Criminal Gangs Are Smuggling ‘Illegal Meat’ Into The UK

New border rules make it easier for criminals to bypass checks


2 Minutes Read

Trucks unloading from ferry at Port of Dover Criminals are using vehicles registered in England to avoid border checks - Media Credit: Simon Turner / Alamy Stock Photo

Large amounts of “illegal and diseased meat” is being smuggled into the UK by criminal gangs, according to a new report.

The gangs are bringing the meat into the country to sell to fast food restaurants, pubs, and “unscrupulous” manufacturers. Border officials shared the information with meat industry representatives in an online meeting on May 17, Farmers Weekly reports.

Read more: Investigation: Brits Unknowingly Bought 482 Illegal ‘Rescue’ Dogs From Spain

The gangs reportedly buy coaches and vans registered to England to smuggle in the meat. This is because they know they are less likely to be stopped upon entry at the Port of Dover than if they drove vehicles with foreign license plates.

As part of changes following Brexit, the government recently decided to end physical checks of imported meat at Dover. From this May, vehicles carrying meat now get sent to a new inland checking facility 22 miles away. Back in February, border officials warned this would lead to Dover becoming a “hotspot” for smugglers wanting to bypass border checks.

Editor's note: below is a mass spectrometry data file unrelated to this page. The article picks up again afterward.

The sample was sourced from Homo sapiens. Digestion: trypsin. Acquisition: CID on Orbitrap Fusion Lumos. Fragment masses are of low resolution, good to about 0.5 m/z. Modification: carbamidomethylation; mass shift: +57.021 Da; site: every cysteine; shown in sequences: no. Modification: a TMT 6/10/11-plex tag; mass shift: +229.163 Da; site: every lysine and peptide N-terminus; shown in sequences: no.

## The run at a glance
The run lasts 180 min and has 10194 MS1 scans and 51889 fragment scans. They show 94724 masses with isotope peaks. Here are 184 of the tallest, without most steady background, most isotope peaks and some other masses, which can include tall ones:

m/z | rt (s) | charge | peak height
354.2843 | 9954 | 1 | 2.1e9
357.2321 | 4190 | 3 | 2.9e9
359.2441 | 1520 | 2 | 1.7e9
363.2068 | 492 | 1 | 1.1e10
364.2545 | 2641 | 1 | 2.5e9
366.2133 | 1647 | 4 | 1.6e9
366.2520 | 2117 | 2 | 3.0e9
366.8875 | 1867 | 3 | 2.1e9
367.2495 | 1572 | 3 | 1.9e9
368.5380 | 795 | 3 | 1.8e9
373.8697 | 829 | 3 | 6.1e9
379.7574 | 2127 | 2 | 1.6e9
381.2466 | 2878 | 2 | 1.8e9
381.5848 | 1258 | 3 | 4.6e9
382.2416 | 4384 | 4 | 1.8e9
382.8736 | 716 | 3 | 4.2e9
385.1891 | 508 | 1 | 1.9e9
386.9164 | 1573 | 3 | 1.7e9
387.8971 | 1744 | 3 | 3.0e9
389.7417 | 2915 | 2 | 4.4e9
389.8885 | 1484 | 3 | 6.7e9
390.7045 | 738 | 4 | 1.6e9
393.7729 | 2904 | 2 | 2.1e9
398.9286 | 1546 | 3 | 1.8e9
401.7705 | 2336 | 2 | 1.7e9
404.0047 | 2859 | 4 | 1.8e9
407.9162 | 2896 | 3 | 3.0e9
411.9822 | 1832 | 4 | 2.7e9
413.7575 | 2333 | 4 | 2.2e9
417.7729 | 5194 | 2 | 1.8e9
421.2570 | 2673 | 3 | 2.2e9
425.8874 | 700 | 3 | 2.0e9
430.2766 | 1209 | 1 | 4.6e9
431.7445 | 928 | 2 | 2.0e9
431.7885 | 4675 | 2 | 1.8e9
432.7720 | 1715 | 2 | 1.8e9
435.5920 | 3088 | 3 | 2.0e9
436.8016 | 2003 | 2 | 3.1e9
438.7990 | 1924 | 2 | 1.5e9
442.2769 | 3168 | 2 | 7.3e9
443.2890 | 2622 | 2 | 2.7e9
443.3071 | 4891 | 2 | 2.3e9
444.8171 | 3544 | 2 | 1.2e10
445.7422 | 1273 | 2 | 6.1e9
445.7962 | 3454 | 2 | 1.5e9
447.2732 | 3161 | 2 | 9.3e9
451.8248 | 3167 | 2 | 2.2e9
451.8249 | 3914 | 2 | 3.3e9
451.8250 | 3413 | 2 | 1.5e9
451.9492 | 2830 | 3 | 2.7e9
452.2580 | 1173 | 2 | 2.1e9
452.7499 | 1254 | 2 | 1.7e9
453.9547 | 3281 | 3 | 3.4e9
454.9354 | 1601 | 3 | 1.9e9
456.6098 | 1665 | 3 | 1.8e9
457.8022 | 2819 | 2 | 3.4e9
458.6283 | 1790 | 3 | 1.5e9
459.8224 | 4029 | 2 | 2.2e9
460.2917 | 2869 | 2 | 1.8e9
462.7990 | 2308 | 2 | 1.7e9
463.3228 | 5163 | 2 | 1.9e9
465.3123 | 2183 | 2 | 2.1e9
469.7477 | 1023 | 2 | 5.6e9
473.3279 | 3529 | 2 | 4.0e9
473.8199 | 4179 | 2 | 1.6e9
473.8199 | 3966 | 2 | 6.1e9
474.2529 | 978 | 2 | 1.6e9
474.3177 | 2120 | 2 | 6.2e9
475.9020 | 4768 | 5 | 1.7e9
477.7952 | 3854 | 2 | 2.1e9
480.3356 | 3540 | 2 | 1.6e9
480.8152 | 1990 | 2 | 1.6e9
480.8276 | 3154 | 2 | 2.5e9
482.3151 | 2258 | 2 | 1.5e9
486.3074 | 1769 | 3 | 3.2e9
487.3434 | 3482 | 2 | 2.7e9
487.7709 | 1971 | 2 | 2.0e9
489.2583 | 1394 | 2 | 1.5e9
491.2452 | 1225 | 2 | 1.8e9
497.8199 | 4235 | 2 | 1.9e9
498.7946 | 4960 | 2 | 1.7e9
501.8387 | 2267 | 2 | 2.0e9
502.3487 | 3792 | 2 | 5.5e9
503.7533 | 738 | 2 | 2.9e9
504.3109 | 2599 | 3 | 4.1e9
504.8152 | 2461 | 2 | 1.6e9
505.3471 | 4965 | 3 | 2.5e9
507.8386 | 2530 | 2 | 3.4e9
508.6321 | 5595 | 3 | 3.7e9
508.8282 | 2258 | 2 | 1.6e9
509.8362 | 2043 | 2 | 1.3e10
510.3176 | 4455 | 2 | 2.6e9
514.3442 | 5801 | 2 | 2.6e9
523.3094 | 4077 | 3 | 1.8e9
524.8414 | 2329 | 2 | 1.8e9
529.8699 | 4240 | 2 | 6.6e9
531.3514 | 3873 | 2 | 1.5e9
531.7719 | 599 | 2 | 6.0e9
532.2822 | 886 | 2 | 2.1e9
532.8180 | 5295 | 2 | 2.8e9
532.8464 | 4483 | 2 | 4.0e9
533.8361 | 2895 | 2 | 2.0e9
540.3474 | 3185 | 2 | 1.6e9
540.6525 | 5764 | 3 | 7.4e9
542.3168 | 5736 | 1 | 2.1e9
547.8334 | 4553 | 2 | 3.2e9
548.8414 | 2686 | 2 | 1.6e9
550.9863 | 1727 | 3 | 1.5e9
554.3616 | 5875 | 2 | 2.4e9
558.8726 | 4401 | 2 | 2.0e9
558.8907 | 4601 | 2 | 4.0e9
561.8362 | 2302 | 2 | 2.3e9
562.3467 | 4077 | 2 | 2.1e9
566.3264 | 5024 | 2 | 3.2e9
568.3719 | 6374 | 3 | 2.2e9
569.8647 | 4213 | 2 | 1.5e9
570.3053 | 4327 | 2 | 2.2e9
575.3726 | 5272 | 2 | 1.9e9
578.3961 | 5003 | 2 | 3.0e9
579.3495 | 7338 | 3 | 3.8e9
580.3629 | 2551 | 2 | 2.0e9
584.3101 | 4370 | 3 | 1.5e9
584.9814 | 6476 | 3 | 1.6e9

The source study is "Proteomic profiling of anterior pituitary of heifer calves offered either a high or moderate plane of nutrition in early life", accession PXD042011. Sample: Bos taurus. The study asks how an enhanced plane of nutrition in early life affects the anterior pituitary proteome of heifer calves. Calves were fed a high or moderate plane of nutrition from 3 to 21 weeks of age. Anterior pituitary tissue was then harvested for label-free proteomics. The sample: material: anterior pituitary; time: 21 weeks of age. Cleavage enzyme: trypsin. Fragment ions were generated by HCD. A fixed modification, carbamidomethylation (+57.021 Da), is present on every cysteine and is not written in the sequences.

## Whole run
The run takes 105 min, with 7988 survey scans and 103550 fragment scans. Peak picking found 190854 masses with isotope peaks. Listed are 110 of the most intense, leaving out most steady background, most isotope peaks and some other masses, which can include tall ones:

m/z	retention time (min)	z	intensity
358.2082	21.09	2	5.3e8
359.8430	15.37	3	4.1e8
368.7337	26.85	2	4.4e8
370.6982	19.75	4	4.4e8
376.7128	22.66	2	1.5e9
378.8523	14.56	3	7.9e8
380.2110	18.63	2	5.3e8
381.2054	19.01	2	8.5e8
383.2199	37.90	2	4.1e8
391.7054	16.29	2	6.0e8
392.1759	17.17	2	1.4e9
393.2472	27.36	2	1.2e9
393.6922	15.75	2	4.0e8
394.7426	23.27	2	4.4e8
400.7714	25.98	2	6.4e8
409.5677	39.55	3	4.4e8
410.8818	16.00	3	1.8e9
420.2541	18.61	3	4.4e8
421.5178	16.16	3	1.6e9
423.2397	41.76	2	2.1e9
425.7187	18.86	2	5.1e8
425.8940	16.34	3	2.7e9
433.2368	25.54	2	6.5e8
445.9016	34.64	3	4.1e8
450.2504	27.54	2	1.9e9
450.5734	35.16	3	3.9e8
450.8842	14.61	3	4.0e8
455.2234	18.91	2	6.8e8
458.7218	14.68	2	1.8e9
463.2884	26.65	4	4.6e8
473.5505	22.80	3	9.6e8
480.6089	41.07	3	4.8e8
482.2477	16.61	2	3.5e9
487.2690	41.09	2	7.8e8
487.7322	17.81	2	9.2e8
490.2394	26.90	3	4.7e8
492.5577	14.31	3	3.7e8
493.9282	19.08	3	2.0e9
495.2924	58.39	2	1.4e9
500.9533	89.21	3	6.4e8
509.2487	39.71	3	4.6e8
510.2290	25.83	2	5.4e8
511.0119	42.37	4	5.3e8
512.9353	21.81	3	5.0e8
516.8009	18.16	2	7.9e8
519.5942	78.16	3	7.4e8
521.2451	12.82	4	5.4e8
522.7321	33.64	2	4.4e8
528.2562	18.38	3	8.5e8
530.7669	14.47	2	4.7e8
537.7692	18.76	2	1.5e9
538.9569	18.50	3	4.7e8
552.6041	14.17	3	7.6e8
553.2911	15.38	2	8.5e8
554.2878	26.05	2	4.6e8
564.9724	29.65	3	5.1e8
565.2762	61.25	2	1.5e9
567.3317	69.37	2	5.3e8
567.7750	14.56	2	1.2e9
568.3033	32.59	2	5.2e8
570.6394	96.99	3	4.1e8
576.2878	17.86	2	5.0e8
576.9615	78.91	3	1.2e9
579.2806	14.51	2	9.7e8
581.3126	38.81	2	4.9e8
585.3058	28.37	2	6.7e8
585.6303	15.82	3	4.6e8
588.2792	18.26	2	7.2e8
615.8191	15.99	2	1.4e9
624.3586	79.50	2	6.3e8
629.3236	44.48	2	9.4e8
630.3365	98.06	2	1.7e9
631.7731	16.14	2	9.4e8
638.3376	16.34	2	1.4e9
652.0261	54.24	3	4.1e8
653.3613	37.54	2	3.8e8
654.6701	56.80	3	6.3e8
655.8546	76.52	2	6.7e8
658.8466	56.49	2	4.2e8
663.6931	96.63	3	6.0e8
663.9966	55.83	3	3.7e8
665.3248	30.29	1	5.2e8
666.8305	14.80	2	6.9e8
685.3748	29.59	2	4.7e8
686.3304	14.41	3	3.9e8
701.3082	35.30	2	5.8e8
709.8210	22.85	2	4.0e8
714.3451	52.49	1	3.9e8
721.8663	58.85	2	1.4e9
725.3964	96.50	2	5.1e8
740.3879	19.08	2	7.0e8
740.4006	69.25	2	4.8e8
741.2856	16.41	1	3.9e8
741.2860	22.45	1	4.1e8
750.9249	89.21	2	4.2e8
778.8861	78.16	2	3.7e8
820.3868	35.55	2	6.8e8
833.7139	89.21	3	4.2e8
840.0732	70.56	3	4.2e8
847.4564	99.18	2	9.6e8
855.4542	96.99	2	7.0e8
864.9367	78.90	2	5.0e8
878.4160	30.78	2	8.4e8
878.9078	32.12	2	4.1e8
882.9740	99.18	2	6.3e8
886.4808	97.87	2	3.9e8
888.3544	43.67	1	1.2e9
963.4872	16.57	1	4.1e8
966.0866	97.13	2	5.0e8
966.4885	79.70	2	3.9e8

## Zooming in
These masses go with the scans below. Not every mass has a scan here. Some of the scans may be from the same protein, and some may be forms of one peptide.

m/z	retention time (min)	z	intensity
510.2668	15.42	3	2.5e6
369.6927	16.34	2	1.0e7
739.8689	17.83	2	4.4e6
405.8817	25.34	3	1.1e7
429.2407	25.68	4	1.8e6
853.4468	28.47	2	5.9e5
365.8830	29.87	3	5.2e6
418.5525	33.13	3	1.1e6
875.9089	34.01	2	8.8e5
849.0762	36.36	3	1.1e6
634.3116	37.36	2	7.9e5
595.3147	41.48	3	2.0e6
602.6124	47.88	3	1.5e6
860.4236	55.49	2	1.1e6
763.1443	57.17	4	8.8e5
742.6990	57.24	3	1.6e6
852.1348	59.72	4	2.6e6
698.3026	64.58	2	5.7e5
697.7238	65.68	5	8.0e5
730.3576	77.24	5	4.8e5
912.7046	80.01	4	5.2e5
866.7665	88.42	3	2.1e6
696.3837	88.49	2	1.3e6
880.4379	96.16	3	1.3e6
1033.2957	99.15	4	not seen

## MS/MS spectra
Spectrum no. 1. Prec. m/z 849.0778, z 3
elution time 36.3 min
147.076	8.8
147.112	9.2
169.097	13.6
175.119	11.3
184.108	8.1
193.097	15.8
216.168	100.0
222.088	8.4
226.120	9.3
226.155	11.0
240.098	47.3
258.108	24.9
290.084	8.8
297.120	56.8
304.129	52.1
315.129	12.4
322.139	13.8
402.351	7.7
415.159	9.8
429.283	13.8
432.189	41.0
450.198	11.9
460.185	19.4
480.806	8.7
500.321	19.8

Disease fears

Farmed pigs
Antonello – Illegally imported pig meat could spread African Swine Fever to the UK

Since September 2022, 90 tonnes of illegal pork have been seized through checks at Dover, Farmers Weekly reports. More than 5,000kg of illegal meat was seized in February this year alone. But border authorities think this is only a fraction of what might be getting into the UK.

One of the major concerns around the import of illegal meat is that it will introduce African Swine Fever (ASF) to the UK.

Read more: Rescued Pigs Killed By Authorities At Italian Sanctuary

ASF is a highly contagious disease in farmed and wild pigs, though humans can’t catch it. It can survive for long periods in pig meat and in the environment. It’s a serious problem in many parts of the world, including Europe, but it has so far not made it to the UK. It first spread from Africa, where it originally infected wild pigs through tick bites, to Europe through domesticated pigs being fed infected imported pig meat.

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